‘London Under’, Peter Ackroyd, Vintage, 2012, London
“If London is endless and illimitable, so are the books and essays devoted to it” remarks Peter Ackroyd in his unique take on the indomitable city. Chaucer and Conrad, Defoe and Dickens, Orwell and H.G. Wells and not to speak of Shakespeare are some of London’s literary luminaries. Ackroyd is a living chronicler of London. He digs into the city’s under-belly, the dark side, its low life. The Roman site Londinium was established in 43AD. He examines the poverty and squalor of the ‘have-nots’ that has long been part and parcel of any burgeoning human settlement through the ages. Here we have extensive elaborations of alm-houses, bordellos, con-men, hangings, healers, leprosy homes, jousters, jugglers, pickpockets, prisons, sewers, taverns, quacks, street entertainers, vendors. For your immediate information, according to Martin Fido in The Murder Guide to London (1986), “more than half the memorable murders of Britain have happened in London.” Through it all is the backdrop of the “theatricality of London.” It came to mind, Jack London’s account of slumming ‘The People of the Abyss’ in London in 1902. London, the author writes: “I went down into the underworld of London with an attitude of mind which I may best liken to that of the explorer.”
The River Thames was always the river of commerce. By 1700, 70 per cent of the country’s trade passed through the city. Covent Garden was the most illustrious of markets in all Britain and “confirming its status as an emporium of world trade. ‘There is more certainity of purchasing a pineapple here, every day in the year,’ John Timbs’s declared in Curiosities of London ‘than in Jamaica and Calcutta, where pines are indigenous.’ The city has always been “a globe of many nations” attracting immigrants through the ages. The year 1652 saw the establishment of the first coffee house. A grocer Daniel Rowlinson was the first man to sell a pound of tea in the 1650s. Prosperity engineered civic developments. In the 1780s a German visitor wrote: ‘In Oxford Road alone there are more lamps than in all the city of Paris.’ As for ‘clubbing’, the term was first used in 1660 by Samuel Pepys. London’s infamous fog? Well, Ackroyd informs us that it was unfavourably commented about in 1257.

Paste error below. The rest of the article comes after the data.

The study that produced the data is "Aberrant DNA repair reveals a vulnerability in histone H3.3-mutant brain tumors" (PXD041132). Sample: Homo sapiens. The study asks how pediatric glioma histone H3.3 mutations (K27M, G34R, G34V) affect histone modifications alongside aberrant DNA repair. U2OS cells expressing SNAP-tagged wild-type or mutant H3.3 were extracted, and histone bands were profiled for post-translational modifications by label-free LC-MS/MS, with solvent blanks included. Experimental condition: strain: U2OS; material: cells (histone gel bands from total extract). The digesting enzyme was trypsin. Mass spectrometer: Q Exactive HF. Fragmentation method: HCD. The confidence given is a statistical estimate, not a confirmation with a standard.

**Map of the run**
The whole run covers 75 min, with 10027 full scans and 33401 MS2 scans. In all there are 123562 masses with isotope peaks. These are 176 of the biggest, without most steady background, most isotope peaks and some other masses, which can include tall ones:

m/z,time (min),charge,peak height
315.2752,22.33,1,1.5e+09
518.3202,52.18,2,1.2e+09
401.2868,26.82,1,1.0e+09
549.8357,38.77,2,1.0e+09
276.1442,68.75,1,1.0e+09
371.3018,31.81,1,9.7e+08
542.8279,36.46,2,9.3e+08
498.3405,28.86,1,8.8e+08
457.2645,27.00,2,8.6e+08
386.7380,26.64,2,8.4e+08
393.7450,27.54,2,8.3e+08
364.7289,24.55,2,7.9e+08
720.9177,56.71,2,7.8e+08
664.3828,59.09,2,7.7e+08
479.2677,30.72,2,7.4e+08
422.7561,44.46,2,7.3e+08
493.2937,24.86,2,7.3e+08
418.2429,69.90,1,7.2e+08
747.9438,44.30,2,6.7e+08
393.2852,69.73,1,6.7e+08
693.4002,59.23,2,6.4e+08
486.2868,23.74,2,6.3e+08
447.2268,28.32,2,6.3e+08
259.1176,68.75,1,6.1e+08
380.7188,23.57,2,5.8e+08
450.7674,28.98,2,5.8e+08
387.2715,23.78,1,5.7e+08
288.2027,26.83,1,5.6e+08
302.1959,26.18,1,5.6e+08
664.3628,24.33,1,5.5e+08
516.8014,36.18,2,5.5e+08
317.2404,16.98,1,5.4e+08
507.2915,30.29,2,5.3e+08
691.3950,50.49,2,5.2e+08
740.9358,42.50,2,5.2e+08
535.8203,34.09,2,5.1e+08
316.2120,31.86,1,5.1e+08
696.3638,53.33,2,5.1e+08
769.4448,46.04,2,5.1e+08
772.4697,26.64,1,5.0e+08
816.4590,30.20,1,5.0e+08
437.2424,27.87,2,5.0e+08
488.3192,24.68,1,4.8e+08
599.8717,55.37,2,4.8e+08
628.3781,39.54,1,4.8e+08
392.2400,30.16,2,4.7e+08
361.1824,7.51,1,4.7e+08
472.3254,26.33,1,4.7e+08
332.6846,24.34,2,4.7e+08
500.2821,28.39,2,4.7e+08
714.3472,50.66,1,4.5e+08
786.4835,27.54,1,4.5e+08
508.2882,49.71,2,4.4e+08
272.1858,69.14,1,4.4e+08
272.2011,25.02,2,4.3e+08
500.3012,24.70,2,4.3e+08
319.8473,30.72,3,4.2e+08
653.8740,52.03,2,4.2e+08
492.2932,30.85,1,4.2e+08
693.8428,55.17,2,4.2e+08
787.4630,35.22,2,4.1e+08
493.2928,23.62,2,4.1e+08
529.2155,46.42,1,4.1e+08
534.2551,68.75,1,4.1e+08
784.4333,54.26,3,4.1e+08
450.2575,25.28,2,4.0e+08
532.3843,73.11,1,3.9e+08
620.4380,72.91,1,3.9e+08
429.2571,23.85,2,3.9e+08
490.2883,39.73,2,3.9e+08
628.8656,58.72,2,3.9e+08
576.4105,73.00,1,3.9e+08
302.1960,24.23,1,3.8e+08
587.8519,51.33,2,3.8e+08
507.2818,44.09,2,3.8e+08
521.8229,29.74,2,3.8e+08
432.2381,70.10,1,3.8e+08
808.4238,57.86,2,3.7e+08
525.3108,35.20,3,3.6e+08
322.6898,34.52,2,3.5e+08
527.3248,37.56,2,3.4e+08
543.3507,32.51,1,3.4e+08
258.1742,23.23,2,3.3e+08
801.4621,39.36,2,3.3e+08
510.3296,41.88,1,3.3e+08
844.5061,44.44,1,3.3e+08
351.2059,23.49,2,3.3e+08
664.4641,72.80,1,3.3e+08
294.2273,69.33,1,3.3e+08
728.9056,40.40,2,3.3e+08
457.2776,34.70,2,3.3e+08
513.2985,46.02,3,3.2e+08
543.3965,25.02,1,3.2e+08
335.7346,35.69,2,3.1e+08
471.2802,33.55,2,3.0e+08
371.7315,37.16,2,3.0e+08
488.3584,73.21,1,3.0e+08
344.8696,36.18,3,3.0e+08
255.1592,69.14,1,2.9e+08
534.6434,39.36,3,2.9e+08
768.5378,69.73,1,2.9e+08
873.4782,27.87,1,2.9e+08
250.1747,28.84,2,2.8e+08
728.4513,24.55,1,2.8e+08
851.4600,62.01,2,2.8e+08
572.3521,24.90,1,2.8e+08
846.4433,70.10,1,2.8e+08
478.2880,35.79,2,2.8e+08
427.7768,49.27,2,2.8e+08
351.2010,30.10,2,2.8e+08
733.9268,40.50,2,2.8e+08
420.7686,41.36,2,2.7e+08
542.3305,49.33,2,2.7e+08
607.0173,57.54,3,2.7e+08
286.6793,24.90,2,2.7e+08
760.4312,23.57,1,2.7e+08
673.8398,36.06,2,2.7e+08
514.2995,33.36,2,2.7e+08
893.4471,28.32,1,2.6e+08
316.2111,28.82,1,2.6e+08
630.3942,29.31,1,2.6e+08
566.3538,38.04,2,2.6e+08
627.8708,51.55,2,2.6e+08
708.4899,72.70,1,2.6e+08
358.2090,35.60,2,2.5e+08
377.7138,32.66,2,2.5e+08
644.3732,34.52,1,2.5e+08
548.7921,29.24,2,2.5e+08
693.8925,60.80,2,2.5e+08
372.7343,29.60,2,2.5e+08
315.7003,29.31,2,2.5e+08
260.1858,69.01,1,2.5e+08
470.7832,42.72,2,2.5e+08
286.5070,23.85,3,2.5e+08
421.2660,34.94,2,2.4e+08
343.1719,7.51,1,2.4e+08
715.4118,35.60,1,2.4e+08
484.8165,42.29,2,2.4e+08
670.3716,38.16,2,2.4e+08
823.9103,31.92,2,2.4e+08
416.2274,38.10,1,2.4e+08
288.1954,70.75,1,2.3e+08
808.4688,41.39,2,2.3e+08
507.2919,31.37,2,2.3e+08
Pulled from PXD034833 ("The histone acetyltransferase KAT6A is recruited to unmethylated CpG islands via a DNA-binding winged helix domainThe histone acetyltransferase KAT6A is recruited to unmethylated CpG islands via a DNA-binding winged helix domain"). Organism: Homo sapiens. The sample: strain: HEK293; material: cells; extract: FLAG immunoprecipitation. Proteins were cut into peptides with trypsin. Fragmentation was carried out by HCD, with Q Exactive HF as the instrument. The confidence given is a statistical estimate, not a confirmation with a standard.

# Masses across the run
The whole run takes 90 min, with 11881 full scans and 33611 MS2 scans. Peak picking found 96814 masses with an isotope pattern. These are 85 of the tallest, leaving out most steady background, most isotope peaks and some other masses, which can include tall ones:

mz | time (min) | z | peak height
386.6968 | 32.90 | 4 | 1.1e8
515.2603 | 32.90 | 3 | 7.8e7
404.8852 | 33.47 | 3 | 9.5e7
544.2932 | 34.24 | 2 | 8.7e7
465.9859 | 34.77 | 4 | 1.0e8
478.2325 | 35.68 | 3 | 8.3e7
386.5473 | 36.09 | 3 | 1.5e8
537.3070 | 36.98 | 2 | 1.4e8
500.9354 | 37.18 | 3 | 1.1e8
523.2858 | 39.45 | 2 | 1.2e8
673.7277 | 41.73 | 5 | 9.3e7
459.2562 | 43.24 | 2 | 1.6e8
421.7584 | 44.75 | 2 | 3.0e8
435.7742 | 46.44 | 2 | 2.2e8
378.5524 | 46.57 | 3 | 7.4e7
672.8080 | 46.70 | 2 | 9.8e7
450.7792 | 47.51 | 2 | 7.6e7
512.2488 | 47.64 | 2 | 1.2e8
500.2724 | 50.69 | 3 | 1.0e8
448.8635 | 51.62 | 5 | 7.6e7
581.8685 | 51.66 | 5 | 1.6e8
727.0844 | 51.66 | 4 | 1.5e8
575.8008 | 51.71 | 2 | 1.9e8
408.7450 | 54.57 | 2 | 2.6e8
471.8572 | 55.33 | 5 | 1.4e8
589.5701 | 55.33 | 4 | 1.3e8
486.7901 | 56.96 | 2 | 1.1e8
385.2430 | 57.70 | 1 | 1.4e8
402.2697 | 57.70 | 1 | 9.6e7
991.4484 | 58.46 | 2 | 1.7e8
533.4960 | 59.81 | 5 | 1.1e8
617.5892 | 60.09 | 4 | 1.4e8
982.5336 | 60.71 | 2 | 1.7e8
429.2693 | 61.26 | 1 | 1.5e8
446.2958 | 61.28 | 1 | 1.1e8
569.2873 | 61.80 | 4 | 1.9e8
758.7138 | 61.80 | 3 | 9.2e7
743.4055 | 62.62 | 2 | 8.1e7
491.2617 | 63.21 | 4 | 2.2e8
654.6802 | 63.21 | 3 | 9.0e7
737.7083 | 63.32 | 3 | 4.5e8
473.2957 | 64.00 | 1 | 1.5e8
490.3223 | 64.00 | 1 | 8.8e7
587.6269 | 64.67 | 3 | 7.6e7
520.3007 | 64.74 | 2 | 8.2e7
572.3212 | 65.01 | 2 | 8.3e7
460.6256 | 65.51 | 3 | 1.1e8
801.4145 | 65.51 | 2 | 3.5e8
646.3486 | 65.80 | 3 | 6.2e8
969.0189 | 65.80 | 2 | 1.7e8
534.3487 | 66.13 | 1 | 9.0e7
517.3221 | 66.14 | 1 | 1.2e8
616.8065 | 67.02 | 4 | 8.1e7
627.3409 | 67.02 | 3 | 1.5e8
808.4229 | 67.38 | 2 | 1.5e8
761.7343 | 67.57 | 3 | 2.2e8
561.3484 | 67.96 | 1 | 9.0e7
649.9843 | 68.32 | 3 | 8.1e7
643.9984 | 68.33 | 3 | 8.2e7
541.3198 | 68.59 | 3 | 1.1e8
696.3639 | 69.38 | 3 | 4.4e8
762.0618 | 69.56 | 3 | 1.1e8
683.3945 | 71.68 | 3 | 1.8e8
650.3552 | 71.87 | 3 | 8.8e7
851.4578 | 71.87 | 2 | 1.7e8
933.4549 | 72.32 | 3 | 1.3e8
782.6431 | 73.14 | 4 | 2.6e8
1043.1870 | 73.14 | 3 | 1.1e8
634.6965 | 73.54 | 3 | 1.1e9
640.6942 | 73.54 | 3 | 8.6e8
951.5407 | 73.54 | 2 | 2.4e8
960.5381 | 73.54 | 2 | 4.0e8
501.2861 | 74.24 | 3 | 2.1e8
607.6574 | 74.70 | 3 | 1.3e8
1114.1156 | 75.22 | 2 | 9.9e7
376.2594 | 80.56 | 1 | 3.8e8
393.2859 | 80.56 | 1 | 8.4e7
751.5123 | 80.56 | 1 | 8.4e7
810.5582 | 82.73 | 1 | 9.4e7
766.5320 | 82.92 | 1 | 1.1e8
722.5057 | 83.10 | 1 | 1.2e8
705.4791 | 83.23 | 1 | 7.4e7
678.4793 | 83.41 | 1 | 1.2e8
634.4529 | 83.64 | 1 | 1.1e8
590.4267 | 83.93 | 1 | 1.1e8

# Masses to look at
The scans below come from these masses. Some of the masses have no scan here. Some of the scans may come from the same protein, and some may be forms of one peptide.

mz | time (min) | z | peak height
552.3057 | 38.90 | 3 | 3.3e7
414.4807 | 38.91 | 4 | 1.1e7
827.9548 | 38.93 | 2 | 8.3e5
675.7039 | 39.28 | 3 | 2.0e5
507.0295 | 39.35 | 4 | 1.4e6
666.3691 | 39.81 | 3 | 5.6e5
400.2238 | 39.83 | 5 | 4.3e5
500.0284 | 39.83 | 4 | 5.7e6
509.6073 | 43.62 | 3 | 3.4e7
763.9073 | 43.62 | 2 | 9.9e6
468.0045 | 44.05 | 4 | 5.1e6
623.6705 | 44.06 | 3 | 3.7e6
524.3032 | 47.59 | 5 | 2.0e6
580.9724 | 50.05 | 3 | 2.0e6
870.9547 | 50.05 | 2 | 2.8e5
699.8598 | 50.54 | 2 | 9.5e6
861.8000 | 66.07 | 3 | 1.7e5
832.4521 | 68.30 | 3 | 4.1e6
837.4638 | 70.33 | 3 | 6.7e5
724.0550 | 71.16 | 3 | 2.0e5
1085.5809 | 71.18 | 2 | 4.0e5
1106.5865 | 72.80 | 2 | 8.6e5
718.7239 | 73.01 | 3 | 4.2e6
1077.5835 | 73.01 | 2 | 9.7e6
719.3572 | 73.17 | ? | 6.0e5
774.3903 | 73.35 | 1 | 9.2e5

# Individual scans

For any Londoner by residency or adoption, the slew of facts and the collection of curiosa are fascinatingly contextual. Familiar with the city’s signature monuments and everyone having his or her own comfort zone of places, Peter Ackroyd’s unique biography of London takes the reader through the historical and geographical by-lanes as well as expansive landscape of one of the world’s most captivating metropolises.